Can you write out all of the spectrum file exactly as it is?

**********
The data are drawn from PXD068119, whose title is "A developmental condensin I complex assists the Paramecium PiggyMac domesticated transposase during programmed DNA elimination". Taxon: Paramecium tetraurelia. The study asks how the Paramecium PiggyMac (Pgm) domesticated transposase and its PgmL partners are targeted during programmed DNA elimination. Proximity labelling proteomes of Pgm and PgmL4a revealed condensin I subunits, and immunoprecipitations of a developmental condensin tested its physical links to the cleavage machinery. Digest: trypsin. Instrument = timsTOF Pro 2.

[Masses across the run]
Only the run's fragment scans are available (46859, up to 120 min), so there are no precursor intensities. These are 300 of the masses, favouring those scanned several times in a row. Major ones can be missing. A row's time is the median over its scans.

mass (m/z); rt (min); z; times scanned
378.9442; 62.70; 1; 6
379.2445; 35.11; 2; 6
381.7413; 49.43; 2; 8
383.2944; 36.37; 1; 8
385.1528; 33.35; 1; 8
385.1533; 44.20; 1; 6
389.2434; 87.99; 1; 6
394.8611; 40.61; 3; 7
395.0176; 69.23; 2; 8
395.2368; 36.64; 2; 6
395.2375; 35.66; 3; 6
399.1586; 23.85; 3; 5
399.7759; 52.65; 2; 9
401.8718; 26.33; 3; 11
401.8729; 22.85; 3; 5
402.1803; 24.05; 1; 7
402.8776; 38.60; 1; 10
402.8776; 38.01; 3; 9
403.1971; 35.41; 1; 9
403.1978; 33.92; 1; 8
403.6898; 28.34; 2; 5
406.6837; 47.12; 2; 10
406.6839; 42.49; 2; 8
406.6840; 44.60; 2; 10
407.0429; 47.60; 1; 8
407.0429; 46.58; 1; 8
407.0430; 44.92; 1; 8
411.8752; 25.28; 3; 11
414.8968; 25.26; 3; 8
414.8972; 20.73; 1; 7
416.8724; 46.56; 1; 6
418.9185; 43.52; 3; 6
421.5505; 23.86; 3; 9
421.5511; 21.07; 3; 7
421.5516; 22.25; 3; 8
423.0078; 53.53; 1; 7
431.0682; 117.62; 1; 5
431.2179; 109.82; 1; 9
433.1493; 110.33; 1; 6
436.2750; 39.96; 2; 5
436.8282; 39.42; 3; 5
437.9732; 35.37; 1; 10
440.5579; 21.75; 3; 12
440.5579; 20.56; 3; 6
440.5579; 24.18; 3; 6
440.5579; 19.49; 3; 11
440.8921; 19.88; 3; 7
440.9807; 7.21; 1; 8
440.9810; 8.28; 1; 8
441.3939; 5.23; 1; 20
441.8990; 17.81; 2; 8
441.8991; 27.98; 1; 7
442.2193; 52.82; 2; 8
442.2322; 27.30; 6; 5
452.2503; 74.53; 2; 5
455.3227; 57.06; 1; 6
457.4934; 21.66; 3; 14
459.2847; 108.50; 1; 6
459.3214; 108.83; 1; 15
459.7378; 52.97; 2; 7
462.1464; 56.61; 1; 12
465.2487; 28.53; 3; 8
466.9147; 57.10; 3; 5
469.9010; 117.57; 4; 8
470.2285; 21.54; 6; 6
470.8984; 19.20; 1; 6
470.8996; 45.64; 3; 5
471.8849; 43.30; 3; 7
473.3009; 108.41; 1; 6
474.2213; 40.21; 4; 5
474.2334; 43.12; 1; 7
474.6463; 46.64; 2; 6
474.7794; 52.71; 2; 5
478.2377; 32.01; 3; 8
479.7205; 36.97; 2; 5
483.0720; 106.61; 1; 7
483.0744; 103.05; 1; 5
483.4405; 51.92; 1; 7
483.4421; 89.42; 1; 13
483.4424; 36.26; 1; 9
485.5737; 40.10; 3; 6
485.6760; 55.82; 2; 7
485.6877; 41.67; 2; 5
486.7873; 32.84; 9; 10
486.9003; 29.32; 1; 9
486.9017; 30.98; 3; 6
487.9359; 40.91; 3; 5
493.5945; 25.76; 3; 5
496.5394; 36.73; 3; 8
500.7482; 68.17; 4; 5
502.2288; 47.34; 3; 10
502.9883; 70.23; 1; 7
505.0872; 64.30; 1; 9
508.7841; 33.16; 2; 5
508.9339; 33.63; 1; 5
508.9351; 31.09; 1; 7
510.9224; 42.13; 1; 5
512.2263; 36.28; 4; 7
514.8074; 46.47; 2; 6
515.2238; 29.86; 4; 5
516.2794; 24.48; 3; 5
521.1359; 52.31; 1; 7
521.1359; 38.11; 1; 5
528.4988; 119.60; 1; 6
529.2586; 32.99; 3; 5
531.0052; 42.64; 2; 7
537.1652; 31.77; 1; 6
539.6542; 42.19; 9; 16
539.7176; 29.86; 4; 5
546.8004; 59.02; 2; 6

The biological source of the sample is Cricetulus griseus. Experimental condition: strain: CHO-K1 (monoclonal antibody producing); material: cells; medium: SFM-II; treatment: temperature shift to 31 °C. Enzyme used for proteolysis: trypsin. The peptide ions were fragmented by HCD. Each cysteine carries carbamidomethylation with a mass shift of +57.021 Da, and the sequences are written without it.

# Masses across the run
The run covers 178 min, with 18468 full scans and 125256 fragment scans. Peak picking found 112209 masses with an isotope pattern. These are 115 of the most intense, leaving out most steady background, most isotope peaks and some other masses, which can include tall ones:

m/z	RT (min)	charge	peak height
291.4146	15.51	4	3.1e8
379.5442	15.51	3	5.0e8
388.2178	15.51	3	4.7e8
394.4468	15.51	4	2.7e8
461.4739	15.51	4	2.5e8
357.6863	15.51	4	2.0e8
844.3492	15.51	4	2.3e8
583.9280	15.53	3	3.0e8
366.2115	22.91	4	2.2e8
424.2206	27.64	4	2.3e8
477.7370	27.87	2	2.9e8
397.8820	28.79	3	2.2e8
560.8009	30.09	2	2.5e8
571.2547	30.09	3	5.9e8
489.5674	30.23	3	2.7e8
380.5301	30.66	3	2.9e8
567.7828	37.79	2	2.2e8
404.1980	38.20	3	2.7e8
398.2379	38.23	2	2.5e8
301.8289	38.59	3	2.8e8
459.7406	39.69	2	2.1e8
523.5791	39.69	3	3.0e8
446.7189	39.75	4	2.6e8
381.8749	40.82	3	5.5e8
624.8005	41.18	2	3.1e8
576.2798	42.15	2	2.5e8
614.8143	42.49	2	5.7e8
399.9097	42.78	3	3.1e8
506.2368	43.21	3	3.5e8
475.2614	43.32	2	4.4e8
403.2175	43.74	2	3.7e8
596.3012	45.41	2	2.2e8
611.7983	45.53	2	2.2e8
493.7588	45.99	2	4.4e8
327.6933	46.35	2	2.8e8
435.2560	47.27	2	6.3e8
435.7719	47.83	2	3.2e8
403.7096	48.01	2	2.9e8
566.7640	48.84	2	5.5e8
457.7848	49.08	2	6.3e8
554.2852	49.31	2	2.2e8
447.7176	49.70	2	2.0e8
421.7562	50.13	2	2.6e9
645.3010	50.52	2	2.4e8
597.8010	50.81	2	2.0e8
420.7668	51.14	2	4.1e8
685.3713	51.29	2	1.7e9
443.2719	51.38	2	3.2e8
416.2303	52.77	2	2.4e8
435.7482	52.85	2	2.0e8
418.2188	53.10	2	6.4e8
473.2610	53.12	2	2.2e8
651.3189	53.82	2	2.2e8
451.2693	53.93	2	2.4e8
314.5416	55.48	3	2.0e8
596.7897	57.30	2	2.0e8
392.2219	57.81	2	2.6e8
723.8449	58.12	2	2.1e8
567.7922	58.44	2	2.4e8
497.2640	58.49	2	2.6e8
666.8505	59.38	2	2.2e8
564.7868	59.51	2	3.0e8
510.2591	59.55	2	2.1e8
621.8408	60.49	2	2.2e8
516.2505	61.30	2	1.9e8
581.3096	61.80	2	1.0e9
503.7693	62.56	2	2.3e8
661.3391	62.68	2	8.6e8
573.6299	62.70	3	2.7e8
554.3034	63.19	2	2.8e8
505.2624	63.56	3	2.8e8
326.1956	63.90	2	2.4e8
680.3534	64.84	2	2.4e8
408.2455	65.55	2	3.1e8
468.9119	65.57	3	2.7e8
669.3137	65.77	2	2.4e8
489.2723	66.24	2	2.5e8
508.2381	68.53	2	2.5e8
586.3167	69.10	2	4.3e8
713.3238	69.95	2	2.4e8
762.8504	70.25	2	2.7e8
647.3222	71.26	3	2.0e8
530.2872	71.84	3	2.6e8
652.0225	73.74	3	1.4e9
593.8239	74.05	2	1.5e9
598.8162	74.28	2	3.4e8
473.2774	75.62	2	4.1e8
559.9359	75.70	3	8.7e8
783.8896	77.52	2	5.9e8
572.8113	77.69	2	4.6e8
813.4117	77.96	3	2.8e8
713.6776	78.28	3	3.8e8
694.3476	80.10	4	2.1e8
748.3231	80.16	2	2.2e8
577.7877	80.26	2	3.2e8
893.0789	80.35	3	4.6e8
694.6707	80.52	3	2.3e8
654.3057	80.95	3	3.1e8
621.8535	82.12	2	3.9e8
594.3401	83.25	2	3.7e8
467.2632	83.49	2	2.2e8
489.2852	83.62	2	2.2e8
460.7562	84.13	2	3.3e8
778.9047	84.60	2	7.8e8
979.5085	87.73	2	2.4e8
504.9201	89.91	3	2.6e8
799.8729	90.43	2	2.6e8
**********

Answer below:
The data are drawn from PXD068119, whose title is "A developmental condensin I complex assists the Paramecium PiggyMac domesticated transposase during programmed DNA elimination". Taxon: Paramecium tetraurelia. The study asks how the Paramecium PiggyMac (Pgm) domesticated transposase and its PgmL partners are targeted during programmed DNA elimination. Proximity labelling proteomes of Pgm and PgmL4a revealed condensin I subunits, and immunoprecipitations of a developmental condensin tested its physical links to the cleavage machinery. Digest: trypsin. Instrument = timsTOF Pro 2.

[Masses across the run]
Only the run's fragment scans are available (46859, up to 120 min), so there are no precursor intensities. These are 300 of the masses, favouring those scanned several times in a row. Major ones can be missing. A row's time is the median over its scans.

mass (m/z); rt (min); z; times scanned
378.9442; 62.70; 1; 6
379.2445; 35.11; 2; 6
381.7413; 49.43; 2; 8
383.2944; 36.37; 1; 8
385.1528; 33.35; 1; 8
385.1533; 44.20; 1; 6
389.2434; 87.99; 1; 6
394.8611; 40.61; 3; 7
395.0176; 69.23; 2; 8
395.2368; 36.64; 2; 6
395.2375; 35.66; 3; 6
399.1586; 23.85; 3; 5
399.7759; 52.65; 2; 9
401.8718; 26.33; 3; 11
401.8729; 22.85; 3; 5
402.1803; 24.05; 1; 7
402.8776; 38.60; 1; 10
402.8776; 38.01; 3; 9
403.1971; 35.41; 1; 9
403.1978; 33.92; 1; 8
403.6898; 28.34; 2; 5
406.6837; 47.12; 2; 10
406.6839; 42.49; 2; 8
406.6840; 44.60; 2; 10
407.0429; 47.60; 1; 8
407.0429; 46.58; 1; 8
407.0430; 44.92; 1; 8
411.8752; 25.28; 3; 11
414.8968; 25.26; 3; 8
414.8972; 20.73; 1; 7
416.8724; 46.56; 1; 6
418.9185; 43.52; 3; 6
421.5505; 23.86; 3; 9
421.5511; 21.07; 3; 7
421.5516; 22.25; 3; 8
423.0078; 53.53; 1; 7
431.0682; 117.62; 1; 5
431.2179; 109.82; 1; 9
433.1493; 110.33; 1; 6
436.2750; 39.96; 2; 5
436.8282; 39.42; 3; 5
437.9732; 35.37; 1; 10
440.5579; 21.75; 3; 12
440.5579; 20.56; 3; 6
440.5579; 24.18; 3; 6
440.5579; 19.49; 3; 11
440.8921; 19.88; 3; 7
440.9807; 7.21; 1; 8
440.9810; 8.28; 1; 8
441.3939; 5.23; 1; 20
441.8990; 17.81; 2; 8
441.8991; 27.98; 1; 7
442.2193; 52.82; 2; 8
442.2322; 27.30; 6; 5
452.2503; 74.53; 2; 5
455.3227; 57.06; 1; 6
457.4934; 21.66; 3; 14
459.2847; 108.50; 1; 6
459.3214; 108.83; 1; 15
459.7378; 52.97; 2; 7
462.1464; 56.61; 1; 12
465.2487; 28.53; 3; 8
466.9147; 57.10; 3; 5
469.9010; 117.57; 4; 8
470.2285; 21.54; 6; 6
470.8984; 19.20; 1; 6
470.8996; 45.64; 3; 5
471.8849; 43.30; 3; 7
473.3009; 108.41; 1; 6
474.2213; 40.21; 4; 5
474.2334; 43.12; 1; 7
474.6463; 46.64; 2; 6
474.7794; 52.71; 2; 5
478.2377; 32.01; 3; 8
479.7205; 36.97; 2; 5
483.0720; 106.61; 1; 7
483.0744; 103.05; 1; 5
483.4405; 51.92; 1; 7
483.4421; 89.42; 1; 13
483.4424; 36.26; 1; 9
485.5737; 40.10; 3; 6
485.6760; 55.82; 2; 7
485.6877; 41.67; 2; 5
486.7873; 32.84; 9; 10
486.9003; 29.32; 1; 9
486.9017; 30.98; 3; 6
487.9359; 40.91; 3; 5
493.5945; 25.76; 3; 5
496.5394; 36.73; 3; 8
500.7482; 68.17; 4; 5
502.2288; 47.34; 3; 10
502.9883; 70.23; 1; 7
505.0872; 64.30; 1; 9
508.7841; 33.16; 2; 5
508.9339; 33.63; 1; 5
508.9351; 31.09; 1; 7
510.9224; 42.13; 1; 5
512.2263; 36.28; 4; 7
514.8074; 46.47; 2; 6
515.2238; 29.86; 4; 5
516.2794; 24.48; 3; 5
521.1359; 52.31; 1; 7
521.1359; 38.11; 1; 5
528.4988; 119.60; 1; 6
529.2586; 32.99; 3; 5
531.0052; 42.64; 2; 7
537.1652; 31.77; 1; 6
539.6542; 42.19; 9; 16
539.7176; 29.86; 4; 5
546.8004; 59.02; 2; 6

The biological source of the sample is Cricetulus griseus. Experimental condition: strain: CHO-K1 (monoclonal antibody producing); material: cells; medium: SFM-II; treatment: temperature shift to 31 °C. Enzyme used for proteolysis: trypsin. The peptide ions were fragmented by HCD. Each cysteine carries carbamidomethylation with a mass shift of +57.021 Da, and the sequences are written without it.

# Masses across the run
The run covers 178 min, with 18468 full scans and 125256 fragment scans. Peak picking found 112209 masses with an isotope pattern. These are 115 of the most intense, leaving out most steady background, most isotope peaks and some other masses, which can include tall ones:

m/z	RT (min)	charge	peak height
291.4146	15.51	4	3.1e8
379.5442	15.51	3	5.0e8
388.2178	15.51	3	4.7e8
394.4468	15.51	4	2.7e8
461.4739	15.51	4	2.5e8
357.6863	15.51	4	2.0e8
844.3492	15.51	4	2.3e8
583.9280	15.53	3	3.0e8
366.2115	22.91	4	2.2e8
424.2206	27.64	4	2.3e8
477.7370	27.87	2	2.9e8
397.8820	28.79	3	2.2e8
560.8009	30.09	2	2.5e8
571.2547	30.09	3	5.9e8
489.5674	30.23	3	2.7e8
380.5301	30.66	3	2.9e8
567.7828	37.79	2	2.2e8
404.1980	38.20	3	2.7e8
398.2379	38.23	2	2.5e8
301.8289	38.59	3	2.8e8
459.7406	39.69	2	2.1e8
523.5791	39.69	3	3.0e8
446.7189	39.75	4	2.6e8
381.8749	40.82	3	5.5e8
624.8005	41.18	2	3.1e8
576.2798	42.15	2	2.5e8
614.8143	42.49	2	5.7e8
399.9097	42.78	3	3.1e8
506.2368	43.21	3	3.5e8
475.2614	43.32	2	4.4e8
403.2175	43.74	2	3.7e8
596.3012	45.41	2	2.2e8
611.7983	45.53	2	2.2e8
493.7588	45.99	2	4.4e8
327.6933	46.35	2	2.8e8
435.2560	47.27	2	6.3e8
435.7719	47.83	2	3.2e8
403.7096	48.01	2	2.9e8
566.7640	48.84	2	5.5e8
457.7848	49.08	2	6.3e8
554.2852	49.31	2	2.2e8
447.7176	49.70	2	2.0e8
421.7562	50.13	2	2.6e9
645.3010	50.52	2	2.4e8
597.8010	50.81	2	2.0e8
420.7668	51.14	2	4.1e8
685.3713	51.29	2	1.7e9
443.2719	51.38	2	3.2e8
416.2303	52.77	2	2.4e8
435.7482	52.85	2	2.0e8
418.2188	53.10	2	6.4e8
473.2610	53.12	2	2.2e8
651.3189	53.82	2	2.2e8
451.2693	53.93	2	2.4e8
314.5416	55.48	3	2.0e8
596.7897	57.30	2	2.0e8
392.2219	57.81	2	2.6e8
723.8449	58.12	2	2.1e8
567.7922	58.44	2	2.4e8
497.2640	58.49	2	2.6e8
666.8505	59.38	2	2.2e8
564.7868	59.51	2	3.0e8
510.2591	59.55	2	2.1e8
621.8408	60.49	2	2.2e8
516.2505	61.30	2	1.9e8
581.3096	61.80	2	1.0e9
503.7693	62.56	2	2.3e8
661.3391	62.68	2	8.6e8
573.6299	62.70	3	2.7e8
554.3034	63.19	2	2.8e8
505.2624	63.56	3	2.8e8
326.1956	63.90	2	2.4e8
680.3534	64.84	2	2.4e8
408.2455	65.55	2	3.1e8
468.9119	65.57	3	2.7e8
669.3137	65.77	2	2.4e8
489.2723	66.24	2	2.5e8
508.2381	68.53	2	2.5e8
586.3167	69.10	2	4.3e8
713.3238	69.95	2	2.4e8
762.8504	70.25	2	2.7e8
647.3222	71.26	3	2.0e8
530.2872	71.84	3	2.6e8
652.0225	73.74	3	1.4e9
593.8239	74.05	2	1.5e9
598.8162	74.28	2	3.4e8
473.2774	75.62	2	4.1e8
559.9359	75.70	3	8.7e8
783.8896	77.52	2	5.9e8
572.8113	77.69	2	4.6e8
813.4117	77.96	3	2.8e8
713.6776	78.28	3	3.8e8
694.3476	80.10	4	2.1e8
748.3231	80.16	2	2.2e8
577.7877	80.26	2	3.2e8
893.0789	80.35	3	4.6e8
694.6707	80.52	3	2.3e8
654.3057	80.95	3	3.1e8
621.8535	82.12	2	3.9e8
594.3401	83.25	2	3.7e8
467.2632	83.49	2	2.2e8
489.2852	83.62	2	2.2e8
460.7562	84.13	2	3.3e8
778.9047	84.60	2	7.8e8
979.5085	87.73	2	2.4e8
504.9201	89.91	3	2.6e8
799.8729	90.43	2	2.6e8